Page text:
One of the interesting options available from the Dogpile toolbar (and the related ones from WebCrawler and other InfoSpace-owned properties) is that during the installation, you have the option to "use Dogpile (or WebCrawler, etc.) when the browser can't find a site." In other words, when you enter a URL in the IE address bar and IE can't find that address or it will not respond, you automatically get taken to a Dogpile search for that URL.

This actually works less well than IE's own error response. IE will ask, "Did you intend to go to one of these similar Web addresses?" and give several host names close to what was typed. IE also offers an option to "Check availability or register the domain name," which is an ad for domain registration services. The Dogpile error message gives neither of these options and simply searches for the entered address in the Dogpile metasearch database. Worse, there is no way to turn off error response without uninstalling the toolbar.

Good thing Google would never do something like that, right? Actually, it has a similar option. Under the Google toolbar Options, then the More tab, is an option to "Use Google as my default search engine in Internet Explorer." This is turned off by default. Turn it on, and a keyword put in the address bar will automatically run a Google search. Clicking the IE Search button will open up a Google search in the left side panel. And entering a non-existent or non-functioning URL in the address bar will default to a Google search on that address.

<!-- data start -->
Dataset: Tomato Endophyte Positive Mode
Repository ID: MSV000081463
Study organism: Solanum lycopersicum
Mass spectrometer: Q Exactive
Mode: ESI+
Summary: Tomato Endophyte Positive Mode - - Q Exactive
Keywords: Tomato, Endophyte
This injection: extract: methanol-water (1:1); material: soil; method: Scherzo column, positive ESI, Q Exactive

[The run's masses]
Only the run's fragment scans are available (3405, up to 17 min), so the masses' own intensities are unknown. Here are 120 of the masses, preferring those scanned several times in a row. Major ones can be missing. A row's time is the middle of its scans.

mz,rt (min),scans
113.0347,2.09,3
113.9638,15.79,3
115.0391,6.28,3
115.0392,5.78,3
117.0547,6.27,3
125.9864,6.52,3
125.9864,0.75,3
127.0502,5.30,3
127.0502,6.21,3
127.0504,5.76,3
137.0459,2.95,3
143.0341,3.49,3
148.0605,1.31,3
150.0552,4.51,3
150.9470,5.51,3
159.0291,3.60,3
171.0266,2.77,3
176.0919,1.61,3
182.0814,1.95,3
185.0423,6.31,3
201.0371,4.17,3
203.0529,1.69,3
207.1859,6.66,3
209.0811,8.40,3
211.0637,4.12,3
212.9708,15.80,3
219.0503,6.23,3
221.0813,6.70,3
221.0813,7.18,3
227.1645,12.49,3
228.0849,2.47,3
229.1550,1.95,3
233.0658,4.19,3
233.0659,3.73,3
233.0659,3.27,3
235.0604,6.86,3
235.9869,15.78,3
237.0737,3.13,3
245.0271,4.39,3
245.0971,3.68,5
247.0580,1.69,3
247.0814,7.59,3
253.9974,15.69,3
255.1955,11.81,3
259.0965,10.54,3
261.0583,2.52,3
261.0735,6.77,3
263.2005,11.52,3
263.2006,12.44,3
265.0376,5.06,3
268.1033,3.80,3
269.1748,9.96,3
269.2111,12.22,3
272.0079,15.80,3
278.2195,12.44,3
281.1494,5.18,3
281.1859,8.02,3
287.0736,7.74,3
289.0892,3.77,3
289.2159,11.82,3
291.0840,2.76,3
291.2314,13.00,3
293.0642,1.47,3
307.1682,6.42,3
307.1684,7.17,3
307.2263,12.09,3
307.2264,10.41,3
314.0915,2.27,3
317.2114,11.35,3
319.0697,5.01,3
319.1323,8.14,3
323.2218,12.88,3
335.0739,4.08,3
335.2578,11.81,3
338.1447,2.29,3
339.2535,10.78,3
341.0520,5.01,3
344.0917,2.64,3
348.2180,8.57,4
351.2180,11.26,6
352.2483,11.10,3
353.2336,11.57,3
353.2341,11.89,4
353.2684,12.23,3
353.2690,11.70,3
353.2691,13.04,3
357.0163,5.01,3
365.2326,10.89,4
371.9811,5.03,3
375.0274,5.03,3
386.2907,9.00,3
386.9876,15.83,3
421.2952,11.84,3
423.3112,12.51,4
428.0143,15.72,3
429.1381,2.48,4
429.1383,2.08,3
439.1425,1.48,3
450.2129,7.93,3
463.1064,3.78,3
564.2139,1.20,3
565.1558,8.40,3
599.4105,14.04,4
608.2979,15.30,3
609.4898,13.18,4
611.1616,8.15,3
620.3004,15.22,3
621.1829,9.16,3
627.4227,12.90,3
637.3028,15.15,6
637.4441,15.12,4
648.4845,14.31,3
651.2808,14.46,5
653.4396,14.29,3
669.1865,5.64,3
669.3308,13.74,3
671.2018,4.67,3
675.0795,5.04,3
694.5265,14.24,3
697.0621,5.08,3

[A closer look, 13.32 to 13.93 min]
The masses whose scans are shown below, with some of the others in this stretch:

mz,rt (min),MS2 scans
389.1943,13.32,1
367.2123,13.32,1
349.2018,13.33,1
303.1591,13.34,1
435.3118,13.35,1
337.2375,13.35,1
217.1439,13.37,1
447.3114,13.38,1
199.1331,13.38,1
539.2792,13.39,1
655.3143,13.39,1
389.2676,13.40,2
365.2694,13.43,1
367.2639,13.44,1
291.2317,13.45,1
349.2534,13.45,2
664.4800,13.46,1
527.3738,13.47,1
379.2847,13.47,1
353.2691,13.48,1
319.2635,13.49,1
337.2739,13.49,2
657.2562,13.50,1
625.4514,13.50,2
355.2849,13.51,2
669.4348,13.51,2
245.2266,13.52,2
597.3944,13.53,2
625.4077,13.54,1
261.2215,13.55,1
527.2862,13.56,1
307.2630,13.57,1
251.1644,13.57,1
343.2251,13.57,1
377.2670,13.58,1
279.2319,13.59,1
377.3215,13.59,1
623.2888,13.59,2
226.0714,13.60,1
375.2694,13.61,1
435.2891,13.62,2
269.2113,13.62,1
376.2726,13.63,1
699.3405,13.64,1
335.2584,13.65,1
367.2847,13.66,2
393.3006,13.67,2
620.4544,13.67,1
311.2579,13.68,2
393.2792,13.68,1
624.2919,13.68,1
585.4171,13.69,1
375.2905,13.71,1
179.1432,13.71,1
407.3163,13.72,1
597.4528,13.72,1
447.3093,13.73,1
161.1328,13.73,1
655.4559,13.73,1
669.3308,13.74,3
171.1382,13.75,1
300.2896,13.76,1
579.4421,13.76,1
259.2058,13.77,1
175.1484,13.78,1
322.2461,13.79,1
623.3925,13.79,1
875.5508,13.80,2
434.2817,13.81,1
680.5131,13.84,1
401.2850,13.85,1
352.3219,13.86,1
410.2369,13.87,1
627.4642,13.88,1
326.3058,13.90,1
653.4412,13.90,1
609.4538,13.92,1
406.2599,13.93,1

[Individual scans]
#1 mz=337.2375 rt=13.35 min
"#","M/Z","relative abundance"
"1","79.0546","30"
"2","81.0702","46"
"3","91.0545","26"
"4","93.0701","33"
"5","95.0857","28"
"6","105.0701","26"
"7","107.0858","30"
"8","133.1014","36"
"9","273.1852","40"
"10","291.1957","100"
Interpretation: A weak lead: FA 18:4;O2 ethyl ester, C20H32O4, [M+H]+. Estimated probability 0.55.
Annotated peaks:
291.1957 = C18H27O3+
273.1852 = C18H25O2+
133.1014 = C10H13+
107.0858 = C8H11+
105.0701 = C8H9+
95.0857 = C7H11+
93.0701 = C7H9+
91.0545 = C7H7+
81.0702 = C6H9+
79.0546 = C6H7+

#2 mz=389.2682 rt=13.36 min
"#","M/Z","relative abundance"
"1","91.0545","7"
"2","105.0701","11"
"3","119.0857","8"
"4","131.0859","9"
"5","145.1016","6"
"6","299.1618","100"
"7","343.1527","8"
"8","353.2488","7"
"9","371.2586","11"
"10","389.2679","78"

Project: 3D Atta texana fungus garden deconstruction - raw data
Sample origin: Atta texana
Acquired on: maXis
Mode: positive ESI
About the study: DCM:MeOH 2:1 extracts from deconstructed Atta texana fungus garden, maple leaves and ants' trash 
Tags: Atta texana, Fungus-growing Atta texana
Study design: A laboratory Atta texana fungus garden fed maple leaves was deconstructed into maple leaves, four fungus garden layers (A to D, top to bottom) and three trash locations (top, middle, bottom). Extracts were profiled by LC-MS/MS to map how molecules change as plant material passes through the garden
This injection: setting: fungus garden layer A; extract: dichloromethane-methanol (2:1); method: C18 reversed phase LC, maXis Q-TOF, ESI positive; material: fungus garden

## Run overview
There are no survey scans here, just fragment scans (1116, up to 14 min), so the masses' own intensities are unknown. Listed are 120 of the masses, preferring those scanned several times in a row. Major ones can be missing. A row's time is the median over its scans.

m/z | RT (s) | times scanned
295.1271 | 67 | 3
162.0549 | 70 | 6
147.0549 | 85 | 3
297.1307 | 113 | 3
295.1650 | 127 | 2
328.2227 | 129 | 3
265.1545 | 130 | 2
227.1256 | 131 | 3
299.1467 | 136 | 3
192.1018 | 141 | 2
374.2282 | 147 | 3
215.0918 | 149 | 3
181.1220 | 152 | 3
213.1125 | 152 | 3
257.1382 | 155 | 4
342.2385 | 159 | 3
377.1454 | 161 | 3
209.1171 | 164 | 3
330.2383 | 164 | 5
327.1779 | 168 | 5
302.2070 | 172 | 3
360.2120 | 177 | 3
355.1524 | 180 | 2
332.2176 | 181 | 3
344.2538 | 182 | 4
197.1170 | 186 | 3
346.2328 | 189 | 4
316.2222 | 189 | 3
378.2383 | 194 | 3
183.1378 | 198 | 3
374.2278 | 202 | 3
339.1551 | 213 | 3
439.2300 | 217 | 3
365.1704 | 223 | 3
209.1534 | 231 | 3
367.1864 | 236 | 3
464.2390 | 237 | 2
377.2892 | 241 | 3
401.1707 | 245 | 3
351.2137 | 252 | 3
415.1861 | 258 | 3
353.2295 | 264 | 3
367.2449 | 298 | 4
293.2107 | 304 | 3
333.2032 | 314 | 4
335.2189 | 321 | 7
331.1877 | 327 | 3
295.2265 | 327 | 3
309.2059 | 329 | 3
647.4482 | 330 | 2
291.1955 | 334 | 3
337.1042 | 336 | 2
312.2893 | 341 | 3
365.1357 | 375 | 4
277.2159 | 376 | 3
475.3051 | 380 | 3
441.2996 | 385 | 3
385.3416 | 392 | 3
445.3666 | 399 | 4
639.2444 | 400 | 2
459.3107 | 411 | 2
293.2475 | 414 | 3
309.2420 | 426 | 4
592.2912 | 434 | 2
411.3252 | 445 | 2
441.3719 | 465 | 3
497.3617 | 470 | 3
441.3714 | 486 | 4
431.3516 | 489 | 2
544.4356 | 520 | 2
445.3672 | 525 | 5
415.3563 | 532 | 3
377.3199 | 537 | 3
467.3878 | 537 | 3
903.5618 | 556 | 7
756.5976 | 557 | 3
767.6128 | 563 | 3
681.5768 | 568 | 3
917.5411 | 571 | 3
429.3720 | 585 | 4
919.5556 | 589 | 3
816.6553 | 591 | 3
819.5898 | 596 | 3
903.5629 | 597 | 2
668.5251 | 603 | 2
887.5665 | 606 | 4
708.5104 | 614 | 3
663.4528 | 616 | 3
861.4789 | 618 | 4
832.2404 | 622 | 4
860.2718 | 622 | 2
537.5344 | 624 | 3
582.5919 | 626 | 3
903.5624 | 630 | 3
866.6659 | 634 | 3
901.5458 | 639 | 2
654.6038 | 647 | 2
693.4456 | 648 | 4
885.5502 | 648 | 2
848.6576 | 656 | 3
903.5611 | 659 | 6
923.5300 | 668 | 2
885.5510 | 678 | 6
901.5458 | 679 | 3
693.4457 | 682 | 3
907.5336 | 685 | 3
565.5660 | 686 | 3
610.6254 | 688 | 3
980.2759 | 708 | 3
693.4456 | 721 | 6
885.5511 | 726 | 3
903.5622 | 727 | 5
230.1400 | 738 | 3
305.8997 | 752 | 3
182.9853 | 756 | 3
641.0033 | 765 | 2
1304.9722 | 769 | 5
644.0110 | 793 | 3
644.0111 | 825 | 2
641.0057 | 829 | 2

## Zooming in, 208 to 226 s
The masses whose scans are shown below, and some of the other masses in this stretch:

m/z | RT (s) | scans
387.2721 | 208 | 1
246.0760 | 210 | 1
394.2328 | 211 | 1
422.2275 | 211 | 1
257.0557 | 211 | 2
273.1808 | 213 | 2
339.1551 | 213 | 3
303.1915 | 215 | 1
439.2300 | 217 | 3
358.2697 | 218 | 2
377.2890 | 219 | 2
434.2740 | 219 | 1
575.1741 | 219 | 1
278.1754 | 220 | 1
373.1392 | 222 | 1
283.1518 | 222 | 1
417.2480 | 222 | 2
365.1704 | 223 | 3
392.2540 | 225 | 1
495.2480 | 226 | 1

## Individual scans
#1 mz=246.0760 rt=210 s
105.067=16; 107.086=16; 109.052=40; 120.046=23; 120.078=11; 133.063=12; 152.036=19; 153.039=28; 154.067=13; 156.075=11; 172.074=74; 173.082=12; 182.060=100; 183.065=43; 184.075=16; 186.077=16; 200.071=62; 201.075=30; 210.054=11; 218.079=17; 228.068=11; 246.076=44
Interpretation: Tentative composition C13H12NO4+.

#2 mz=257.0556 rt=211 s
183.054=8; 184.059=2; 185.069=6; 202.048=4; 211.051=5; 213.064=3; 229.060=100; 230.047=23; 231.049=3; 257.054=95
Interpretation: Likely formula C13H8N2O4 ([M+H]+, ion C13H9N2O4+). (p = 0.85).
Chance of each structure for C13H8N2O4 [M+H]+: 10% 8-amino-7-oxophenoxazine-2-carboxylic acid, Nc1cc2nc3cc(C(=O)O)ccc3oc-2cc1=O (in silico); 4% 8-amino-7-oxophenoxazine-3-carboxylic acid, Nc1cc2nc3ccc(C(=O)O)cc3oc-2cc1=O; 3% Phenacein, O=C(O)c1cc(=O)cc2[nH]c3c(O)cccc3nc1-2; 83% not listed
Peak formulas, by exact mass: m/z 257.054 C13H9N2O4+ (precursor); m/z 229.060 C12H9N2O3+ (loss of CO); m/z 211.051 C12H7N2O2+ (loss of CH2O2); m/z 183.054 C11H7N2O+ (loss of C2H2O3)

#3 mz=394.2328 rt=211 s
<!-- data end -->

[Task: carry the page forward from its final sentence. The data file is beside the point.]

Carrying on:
Again, the Google response to such a search is actually less helpful than IE's. It does not provide suggested URLs close to the mistyped one, nor does it give a link (ad or not) to a registry service. The one advantage of the Google option is that it does override the Dogpile choice. Then the Google option can be turned off to get back to the IE default.

One last disadvantage to point out is the over-reliance on a single search engine that toolbar use can cause. With that quick search box available near the top of the browser, why use any other search engine?


After playing around with several of these toolbars, and despite recognizing the value of many of the features mentioned above, the bottom line for me is that the toolbars are an extremely effective form of advertising. They are ads for the search engines that gave them away free to use. Even as the AltaVista, Google, and Dogpile toolbars suppress those annoying pop-up ads, they do so by making it more likely that you will come across their own text ads as a result of the searches you run.